Every year, inadequate childcare causes the US economy to take a $122B hit, according to a study by an economist at the University of Pennsylvania. This economic hit affects everyone—workers, businesses, and taxpayers. Parents lose income when they miss work to take care of a child. Businesses suffer from lower productivity when employees are absent. Taxpayers end up paying more when parents leave the workforce and generate fewer tax revenues. Future economic growth slows when tax revenues decline.
The COVID pandemic brought this issue to the forefront. “… COVID amplified how crucial and under-resourced the childcare sector is. And also how vital it is to our economy,” said Tara Colton, executive vice president of economic security at the New Jersey Economic Development Authority. “Now we talk about (childcare) as (part of the) economic infrastructure. We see … the significant impacts of (inadequate childcare) on the ability of our economy to function and the ability of people to return to the workforce, advance in the workforce, etcetera.”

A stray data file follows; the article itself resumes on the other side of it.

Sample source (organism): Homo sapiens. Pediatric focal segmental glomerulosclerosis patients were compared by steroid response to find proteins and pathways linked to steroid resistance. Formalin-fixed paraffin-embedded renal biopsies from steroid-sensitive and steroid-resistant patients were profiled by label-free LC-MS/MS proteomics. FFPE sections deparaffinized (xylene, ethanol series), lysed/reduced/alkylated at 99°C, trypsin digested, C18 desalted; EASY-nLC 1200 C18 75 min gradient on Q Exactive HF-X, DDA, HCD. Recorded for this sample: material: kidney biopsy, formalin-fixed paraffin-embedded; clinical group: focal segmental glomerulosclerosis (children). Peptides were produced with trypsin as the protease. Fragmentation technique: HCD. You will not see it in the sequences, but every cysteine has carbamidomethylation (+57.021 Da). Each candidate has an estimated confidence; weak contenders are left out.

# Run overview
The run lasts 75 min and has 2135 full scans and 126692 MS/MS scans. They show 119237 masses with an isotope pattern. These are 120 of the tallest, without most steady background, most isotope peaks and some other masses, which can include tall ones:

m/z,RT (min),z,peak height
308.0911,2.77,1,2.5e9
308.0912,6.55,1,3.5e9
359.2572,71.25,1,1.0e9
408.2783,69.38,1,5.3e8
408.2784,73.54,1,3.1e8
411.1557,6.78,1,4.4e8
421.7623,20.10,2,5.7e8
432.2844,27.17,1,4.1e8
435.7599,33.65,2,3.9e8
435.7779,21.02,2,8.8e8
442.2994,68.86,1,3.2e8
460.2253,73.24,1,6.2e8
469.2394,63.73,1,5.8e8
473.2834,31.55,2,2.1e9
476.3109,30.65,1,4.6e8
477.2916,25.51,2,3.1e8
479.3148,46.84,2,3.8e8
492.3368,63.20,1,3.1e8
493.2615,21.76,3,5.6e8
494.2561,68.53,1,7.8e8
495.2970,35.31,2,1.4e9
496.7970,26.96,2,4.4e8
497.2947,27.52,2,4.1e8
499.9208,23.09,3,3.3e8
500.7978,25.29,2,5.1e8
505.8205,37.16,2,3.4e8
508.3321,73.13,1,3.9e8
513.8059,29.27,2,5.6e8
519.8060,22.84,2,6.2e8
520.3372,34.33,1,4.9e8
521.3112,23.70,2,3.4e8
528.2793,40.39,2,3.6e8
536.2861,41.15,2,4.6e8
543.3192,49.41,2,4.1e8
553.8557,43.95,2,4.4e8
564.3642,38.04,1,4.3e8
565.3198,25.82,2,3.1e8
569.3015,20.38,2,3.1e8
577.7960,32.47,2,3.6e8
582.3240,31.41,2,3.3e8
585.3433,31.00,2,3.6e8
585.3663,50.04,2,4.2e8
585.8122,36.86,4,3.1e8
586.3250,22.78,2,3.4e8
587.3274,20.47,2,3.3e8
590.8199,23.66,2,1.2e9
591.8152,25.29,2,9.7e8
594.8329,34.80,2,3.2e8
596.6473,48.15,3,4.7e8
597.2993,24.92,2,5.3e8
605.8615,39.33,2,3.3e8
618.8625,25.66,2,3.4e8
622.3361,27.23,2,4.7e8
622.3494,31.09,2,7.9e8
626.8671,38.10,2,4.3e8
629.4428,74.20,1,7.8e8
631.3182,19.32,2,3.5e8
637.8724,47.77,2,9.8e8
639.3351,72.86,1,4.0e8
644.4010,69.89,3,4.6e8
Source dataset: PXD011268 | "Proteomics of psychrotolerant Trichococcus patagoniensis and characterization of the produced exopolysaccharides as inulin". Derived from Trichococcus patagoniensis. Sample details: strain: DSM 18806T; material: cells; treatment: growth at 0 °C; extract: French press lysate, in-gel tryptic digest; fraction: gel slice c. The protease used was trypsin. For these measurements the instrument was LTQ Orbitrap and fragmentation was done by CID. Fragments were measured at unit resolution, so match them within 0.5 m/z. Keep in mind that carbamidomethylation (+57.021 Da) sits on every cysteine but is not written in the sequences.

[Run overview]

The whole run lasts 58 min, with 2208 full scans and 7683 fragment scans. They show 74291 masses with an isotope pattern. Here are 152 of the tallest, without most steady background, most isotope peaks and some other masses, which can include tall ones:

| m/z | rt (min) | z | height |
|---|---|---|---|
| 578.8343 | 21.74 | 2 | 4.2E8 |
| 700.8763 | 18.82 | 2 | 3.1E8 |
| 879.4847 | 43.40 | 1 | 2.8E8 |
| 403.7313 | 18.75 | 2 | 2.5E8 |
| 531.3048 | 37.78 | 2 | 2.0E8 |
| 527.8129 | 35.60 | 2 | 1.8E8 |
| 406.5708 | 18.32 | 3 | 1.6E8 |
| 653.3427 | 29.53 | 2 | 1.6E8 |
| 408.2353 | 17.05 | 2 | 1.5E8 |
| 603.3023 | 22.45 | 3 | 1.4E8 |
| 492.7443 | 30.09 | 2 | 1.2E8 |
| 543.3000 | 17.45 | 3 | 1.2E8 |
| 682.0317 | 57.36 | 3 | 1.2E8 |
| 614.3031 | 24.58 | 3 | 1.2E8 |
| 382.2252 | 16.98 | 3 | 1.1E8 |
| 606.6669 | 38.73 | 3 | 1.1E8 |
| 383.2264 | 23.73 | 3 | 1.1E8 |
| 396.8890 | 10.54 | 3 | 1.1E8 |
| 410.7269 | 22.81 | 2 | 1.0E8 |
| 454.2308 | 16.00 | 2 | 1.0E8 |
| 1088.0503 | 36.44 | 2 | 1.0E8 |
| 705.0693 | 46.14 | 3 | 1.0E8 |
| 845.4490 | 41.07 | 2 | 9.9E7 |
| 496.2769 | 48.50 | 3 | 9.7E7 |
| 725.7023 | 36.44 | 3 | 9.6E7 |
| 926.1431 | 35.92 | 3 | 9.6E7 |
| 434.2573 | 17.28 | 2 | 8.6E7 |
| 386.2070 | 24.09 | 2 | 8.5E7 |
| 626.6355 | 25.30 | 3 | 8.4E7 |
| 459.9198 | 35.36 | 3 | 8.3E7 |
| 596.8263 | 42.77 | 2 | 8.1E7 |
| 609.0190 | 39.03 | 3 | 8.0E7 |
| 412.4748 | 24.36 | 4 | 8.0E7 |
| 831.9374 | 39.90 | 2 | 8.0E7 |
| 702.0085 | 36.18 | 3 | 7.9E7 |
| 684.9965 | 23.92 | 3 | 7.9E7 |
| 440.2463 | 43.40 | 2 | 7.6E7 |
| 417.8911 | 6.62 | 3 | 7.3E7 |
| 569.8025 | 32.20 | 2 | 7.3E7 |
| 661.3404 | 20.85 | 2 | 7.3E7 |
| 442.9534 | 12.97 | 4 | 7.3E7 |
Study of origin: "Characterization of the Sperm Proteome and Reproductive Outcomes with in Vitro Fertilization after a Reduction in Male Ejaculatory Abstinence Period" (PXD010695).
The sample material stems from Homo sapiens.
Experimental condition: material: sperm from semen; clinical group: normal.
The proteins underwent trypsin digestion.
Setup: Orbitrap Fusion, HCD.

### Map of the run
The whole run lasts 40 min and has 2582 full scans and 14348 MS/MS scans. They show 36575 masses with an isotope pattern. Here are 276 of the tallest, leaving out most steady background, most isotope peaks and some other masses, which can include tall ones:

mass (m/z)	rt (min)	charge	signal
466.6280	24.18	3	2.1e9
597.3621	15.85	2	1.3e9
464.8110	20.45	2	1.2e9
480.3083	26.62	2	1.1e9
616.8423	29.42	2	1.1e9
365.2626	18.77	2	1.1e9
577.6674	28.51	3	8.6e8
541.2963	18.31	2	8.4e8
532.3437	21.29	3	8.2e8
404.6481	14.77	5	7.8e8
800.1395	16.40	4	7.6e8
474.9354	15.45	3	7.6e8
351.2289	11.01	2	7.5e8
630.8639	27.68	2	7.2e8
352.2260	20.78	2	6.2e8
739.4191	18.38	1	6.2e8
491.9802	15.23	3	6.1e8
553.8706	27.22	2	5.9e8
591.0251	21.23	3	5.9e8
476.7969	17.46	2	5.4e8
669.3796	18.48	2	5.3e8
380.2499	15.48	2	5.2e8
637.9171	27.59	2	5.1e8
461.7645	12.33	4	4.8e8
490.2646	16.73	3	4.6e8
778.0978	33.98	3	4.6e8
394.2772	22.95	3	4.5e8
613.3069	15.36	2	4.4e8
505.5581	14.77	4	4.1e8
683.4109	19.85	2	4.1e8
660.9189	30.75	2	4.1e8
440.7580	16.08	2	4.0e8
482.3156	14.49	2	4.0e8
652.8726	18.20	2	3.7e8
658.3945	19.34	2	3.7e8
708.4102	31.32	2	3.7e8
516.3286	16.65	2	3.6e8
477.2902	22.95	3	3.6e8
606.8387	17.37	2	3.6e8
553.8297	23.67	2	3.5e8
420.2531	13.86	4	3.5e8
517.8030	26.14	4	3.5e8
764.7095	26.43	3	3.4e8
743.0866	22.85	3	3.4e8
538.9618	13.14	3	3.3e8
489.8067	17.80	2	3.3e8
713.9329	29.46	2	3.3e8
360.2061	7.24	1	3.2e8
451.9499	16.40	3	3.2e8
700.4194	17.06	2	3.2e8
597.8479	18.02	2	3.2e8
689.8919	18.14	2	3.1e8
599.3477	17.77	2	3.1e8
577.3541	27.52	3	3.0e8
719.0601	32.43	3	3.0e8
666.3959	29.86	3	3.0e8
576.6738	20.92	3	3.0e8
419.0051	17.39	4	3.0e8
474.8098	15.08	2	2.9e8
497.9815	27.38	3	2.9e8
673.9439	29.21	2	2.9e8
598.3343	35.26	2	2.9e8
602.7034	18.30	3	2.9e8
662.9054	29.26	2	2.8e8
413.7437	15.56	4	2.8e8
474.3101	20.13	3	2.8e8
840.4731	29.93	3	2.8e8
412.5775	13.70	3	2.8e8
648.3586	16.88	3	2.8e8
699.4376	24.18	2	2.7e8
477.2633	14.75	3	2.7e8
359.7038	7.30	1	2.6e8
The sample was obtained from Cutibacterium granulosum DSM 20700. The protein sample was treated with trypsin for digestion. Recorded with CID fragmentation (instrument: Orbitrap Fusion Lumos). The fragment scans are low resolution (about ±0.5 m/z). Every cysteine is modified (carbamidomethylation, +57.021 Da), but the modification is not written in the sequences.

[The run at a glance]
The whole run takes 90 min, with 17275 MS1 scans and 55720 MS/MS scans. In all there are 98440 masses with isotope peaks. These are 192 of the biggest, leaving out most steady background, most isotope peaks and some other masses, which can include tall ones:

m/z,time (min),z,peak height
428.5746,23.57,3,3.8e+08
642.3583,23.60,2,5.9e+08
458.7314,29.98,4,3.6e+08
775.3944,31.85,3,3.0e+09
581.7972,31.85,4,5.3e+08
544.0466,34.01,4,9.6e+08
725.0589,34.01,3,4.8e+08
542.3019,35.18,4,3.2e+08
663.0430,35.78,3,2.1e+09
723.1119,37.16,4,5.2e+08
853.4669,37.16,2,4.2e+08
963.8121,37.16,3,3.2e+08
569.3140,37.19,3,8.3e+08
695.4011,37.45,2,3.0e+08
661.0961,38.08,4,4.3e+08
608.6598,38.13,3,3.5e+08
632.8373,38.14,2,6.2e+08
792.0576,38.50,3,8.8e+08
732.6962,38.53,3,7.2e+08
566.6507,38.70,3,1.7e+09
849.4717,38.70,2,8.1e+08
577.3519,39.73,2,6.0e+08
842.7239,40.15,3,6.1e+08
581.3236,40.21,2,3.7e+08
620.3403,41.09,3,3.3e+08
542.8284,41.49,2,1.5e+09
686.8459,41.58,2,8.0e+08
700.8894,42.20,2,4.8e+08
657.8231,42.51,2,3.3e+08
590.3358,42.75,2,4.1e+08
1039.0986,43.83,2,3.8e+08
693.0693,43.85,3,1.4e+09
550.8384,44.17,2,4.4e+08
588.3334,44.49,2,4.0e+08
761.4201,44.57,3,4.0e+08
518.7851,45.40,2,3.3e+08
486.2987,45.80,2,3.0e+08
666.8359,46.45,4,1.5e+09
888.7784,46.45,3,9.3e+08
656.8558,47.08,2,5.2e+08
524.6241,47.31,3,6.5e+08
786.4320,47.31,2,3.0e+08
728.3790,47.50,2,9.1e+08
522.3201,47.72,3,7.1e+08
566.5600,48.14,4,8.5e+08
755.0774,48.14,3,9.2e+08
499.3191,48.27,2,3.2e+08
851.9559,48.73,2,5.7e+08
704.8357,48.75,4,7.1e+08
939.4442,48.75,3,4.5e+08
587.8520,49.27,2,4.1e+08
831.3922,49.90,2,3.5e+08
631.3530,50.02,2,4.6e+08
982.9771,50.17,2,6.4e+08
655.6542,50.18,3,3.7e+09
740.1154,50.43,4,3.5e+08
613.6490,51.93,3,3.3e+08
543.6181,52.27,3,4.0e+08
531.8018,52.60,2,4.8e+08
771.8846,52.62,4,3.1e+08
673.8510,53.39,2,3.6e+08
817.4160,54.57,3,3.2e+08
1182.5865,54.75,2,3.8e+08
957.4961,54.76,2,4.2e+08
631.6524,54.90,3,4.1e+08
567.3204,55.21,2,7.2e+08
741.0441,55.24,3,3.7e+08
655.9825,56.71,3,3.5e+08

Throughout the country, these issues are being addressed by SSTI members and their close associates.
University City Science Center/Washington University and BioSTL
The University Science Center in Philadelphia has incorporated childcare into two STEM-focused programs. One, FirstHand, is a free out-of-school time (OST) youth STEM education program. OST scheduling helps working parents keep kids in safe, supportive, enriching settings during parents’ workday, playing an essential role when affordable childcare is scarce. The program also runs during daytime hours. The second program, Building an Understanding of Lab Basics (BULB), gives adults introductory lab training. Participants receive stipends that allow them to pay their bills and care for their families while they complete training.
Two other SSTI members, Washington University and BioSTL, coordinate training for a program in St. Louis, MO that is similar to BULB, in that it that combines bioscience industry training with childcare.